In an unpublished decision, the Ninth Circuit recently affirmed a California district court’s denial of a motion to compel arbitration.

The case involves claims brought by a putative class action of exotic dancers under the Fair Labor Standard Act. The defendant SFBSC Management, LLC (“BSC”) made a motion to compel arbitration of the labor claims. The district court denied the motion, and BSC appealed.

The Ninth Circuit held that BSC was not a party to the performer contracts and failed to establish that it has standing to enforce the arbitration clause. BSC argued that alter ego or agency allegations in the complaint conclusively establish its non-party standing for purposes of arbitration. The Court noted that BSC had the burden under the Federal Arbitration Act (the “FAA”) to show the existence of a valid, written agreement to arbitrate and that the agreement to arbitrate encompasses the dispute at issue. The Ninth Circuit stated that while plaintiffs’ complaint contained allegations that BSC acted as “agent” of the nightclubs and that BSC managed the clubs, BSC denied those allegations in its answer, and submitted evidence contradicting plaintiffs’ allegations. Thus, the Court found that under these circumstances, plaintiffs’ allegations in the complaint do not conclusively establish BSC’s standing to compel arbitration. The Court also noted that BSC’s own evidence failed to establish it had a principal-agent relationship with the nightclubs (or vice versa), or that it was an alter ego of the nightclubs. Thus, the Ninth Circuit affirmed the district court’s decision, denying the motion to compel arbitration.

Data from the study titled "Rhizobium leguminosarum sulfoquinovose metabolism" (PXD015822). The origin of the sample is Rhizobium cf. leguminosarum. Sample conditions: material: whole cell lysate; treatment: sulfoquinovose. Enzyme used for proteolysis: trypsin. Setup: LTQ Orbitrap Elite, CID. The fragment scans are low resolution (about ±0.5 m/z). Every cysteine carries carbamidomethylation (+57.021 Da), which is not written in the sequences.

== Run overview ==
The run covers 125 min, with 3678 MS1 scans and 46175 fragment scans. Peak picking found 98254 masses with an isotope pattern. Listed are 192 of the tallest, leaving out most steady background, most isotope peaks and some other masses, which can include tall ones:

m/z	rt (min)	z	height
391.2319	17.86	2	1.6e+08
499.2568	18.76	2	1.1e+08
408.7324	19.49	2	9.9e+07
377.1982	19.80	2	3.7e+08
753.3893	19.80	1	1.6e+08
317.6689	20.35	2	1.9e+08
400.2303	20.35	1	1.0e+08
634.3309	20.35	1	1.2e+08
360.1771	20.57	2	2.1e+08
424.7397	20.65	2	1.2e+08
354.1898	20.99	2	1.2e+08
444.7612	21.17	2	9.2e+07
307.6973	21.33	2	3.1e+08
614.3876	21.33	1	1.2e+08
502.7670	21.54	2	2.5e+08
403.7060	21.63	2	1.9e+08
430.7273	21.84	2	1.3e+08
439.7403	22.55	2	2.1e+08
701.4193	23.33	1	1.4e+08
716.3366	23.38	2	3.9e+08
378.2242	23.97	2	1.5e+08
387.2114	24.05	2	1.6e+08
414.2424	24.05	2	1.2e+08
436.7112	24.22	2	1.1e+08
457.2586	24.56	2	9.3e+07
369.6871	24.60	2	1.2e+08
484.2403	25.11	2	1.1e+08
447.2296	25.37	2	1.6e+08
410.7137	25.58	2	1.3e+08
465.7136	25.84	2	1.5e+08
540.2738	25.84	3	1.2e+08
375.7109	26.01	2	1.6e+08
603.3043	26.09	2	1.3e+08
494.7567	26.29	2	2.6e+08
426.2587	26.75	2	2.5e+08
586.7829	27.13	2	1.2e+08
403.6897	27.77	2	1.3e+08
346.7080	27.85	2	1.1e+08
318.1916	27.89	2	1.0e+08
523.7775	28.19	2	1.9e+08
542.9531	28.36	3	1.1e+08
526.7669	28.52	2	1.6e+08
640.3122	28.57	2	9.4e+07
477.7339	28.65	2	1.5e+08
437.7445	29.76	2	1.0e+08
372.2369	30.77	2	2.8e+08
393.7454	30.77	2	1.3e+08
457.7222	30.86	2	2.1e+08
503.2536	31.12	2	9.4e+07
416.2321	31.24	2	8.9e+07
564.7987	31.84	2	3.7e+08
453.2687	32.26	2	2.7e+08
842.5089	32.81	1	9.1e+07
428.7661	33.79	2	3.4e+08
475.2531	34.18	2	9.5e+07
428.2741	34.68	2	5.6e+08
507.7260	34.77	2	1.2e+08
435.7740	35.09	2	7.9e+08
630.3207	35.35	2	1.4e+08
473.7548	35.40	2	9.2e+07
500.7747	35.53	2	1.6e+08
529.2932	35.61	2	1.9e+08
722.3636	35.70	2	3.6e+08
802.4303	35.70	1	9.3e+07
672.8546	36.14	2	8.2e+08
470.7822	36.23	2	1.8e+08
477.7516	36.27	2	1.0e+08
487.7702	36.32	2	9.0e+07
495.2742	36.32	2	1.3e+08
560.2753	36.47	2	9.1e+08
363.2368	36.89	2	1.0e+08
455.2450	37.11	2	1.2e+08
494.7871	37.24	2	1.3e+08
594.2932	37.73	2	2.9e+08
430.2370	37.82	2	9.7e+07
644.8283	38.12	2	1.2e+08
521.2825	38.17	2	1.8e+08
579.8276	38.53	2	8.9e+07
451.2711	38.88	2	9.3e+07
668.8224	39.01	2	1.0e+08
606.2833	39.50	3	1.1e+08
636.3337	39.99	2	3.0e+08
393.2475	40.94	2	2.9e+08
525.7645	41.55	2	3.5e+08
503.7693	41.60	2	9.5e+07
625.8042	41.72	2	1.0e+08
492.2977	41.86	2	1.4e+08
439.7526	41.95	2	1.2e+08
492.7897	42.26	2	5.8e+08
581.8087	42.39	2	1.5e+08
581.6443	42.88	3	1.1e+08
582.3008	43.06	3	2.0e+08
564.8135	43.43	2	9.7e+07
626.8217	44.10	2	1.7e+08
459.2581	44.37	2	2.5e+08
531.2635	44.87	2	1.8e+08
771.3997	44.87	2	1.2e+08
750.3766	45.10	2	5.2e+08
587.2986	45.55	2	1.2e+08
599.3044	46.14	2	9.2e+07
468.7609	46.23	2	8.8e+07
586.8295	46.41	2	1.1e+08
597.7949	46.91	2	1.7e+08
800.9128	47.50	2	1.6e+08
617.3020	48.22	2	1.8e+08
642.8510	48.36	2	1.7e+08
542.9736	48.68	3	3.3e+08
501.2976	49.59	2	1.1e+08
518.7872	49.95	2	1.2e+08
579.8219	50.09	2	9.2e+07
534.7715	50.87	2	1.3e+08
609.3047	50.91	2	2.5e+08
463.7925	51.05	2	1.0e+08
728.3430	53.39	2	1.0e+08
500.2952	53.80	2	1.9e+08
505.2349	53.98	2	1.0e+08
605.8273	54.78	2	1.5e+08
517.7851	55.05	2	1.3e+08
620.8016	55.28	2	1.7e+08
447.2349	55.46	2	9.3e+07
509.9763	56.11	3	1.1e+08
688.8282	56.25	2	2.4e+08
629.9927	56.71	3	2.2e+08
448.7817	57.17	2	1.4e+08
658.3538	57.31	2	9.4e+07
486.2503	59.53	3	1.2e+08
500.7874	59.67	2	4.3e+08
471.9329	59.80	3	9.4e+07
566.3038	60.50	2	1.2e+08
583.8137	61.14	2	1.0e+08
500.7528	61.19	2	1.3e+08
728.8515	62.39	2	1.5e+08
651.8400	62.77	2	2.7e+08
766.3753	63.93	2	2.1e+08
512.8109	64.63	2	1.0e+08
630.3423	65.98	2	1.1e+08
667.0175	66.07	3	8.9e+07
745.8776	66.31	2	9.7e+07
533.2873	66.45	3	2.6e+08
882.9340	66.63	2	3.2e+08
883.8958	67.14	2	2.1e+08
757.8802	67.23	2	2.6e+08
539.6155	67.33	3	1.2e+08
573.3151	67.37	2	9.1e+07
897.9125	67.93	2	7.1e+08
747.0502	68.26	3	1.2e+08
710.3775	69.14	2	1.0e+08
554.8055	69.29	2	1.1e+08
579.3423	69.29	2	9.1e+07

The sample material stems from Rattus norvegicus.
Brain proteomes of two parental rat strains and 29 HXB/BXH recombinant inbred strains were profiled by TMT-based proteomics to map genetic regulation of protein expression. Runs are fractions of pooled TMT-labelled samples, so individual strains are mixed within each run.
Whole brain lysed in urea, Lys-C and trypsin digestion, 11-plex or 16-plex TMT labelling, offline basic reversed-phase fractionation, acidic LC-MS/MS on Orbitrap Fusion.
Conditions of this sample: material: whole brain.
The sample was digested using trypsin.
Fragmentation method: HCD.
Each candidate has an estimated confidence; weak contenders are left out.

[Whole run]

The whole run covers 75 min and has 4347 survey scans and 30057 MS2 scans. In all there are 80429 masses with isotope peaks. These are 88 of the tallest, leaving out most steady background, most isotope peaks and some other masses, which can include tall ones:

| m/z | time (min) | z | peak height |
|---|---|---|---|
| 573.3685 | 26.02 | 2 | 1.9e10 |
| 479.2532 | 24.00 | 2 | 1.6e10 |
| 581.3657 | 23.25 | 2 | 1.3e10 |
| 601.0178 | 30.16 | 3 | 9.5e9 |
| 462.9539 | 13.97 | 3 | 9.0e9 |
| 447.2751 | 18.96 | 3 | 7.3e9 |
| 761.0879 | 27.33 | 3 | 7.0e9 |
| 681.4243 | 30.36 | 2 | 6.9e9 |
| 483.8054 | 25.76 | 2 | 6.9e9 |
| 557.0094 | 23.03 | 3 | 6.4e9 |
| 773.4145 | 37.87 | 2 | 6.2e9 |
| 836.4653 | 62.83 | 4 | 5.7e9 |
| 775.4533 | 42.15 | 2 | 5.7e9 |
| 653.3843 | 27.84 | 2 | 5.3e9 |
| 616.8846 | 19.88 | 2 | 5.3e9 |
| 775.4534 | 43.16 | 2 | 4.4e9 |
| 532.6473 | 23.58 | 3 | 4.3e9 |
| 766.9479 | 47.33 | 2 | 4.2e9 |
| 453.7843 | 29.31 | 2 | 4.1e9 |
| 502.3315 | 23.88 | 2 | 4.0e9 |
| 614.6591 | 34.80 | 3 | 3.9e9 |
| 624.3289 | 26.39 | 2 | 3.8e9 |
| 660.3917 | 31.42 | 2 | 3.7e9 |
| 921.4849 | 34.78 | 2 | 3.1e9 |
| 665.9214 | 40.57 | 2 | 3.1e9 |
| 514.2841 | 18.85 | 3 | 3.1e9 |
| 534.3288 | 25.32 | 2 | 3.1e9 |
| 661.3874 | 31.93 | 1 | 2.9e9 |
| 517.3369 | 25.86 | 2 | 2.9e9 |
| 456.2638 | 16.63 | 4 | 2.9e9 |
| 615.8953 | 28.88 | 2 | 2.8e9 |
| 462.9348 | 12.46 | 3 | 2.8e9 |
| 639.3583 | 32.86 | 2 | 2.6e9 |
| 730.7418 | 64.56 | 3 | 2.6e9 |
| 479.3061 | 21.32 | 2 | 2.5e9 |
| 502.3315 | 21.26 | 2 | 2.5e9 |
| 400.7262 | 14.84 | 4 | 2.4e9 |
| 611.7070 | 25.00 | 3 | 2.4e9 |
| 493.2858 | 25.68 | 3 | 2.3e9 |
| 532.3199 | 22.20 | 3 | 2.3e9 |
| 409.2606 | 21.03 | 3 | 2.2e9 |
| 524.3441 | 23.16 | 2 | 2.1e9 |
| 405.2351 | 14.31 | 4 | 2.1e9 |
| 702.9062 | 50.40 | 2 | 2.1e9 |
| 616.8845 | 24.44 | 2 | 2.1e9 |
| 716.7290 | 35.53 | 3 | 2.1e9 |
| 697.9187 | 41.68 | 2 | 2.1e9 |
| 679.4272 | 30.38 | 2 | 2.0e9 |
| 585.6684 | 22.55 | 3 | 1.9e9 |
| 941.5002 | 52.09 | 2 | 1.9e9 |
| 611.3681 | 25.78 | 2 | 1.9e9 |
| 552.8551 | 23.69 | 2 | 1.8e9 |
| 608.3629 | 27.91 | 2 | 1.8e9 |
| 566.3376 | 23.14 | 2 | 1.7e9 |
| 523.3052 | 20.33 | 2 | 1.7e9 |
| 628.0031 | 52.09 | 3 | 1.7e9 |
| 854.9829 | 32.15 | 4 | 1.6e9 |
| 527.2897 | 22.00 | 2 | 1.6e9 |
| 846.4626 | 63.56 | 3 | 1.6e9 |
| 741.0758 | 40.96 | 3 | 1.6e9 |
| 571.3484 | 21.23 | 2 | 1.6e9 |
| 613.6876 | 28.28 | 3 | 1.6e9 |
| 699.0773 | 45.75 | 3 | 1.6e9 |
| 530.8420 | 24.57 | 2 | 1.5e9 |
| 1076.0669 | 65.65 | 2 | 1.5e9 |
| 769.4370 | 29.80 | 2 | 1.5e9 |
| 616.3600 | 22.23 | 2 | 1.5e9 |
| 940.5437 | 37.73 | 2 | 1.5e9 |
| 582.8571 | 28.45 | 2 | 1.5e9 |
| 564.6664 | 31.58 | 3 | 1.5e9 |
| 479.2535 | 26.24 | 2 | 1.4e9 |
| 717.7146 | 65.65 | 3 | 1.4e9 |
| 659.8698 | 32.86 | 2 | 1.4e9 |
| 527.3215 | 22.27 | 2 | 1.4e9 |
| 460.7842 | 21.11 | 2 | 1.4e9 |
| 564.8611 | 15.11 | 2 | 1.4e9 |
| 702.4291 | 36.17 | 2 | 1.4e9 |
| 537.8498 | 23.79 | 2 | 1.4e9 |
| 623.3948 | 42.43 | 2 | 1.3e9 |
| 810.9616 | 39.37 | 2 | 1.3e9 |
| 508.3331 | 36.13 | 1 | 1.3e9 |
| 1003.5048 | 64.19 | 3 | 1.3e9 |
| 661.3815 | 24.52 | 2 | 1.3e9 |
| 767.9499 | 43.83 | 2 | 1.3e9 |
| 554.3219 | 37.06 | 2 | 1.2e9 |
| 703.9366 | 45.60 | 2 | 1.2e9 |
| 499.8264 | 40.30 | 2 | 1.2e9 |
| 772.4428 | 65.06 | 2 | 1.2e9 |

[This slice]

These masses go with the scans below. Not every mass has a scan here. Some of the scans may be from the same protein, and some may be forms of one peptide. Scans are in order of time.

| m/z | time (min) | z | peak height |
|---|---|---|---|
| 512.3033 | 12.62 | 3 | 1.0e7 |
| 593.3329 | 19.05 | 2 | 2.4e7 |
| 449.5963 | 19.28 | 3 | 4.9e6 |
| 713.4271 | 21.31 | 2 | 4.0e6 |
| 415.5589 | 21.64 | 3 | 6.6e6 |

Roes v. SFBSC Management, LLC, No. 3:14-cv-03616 (9th Cir. July 28, 2016).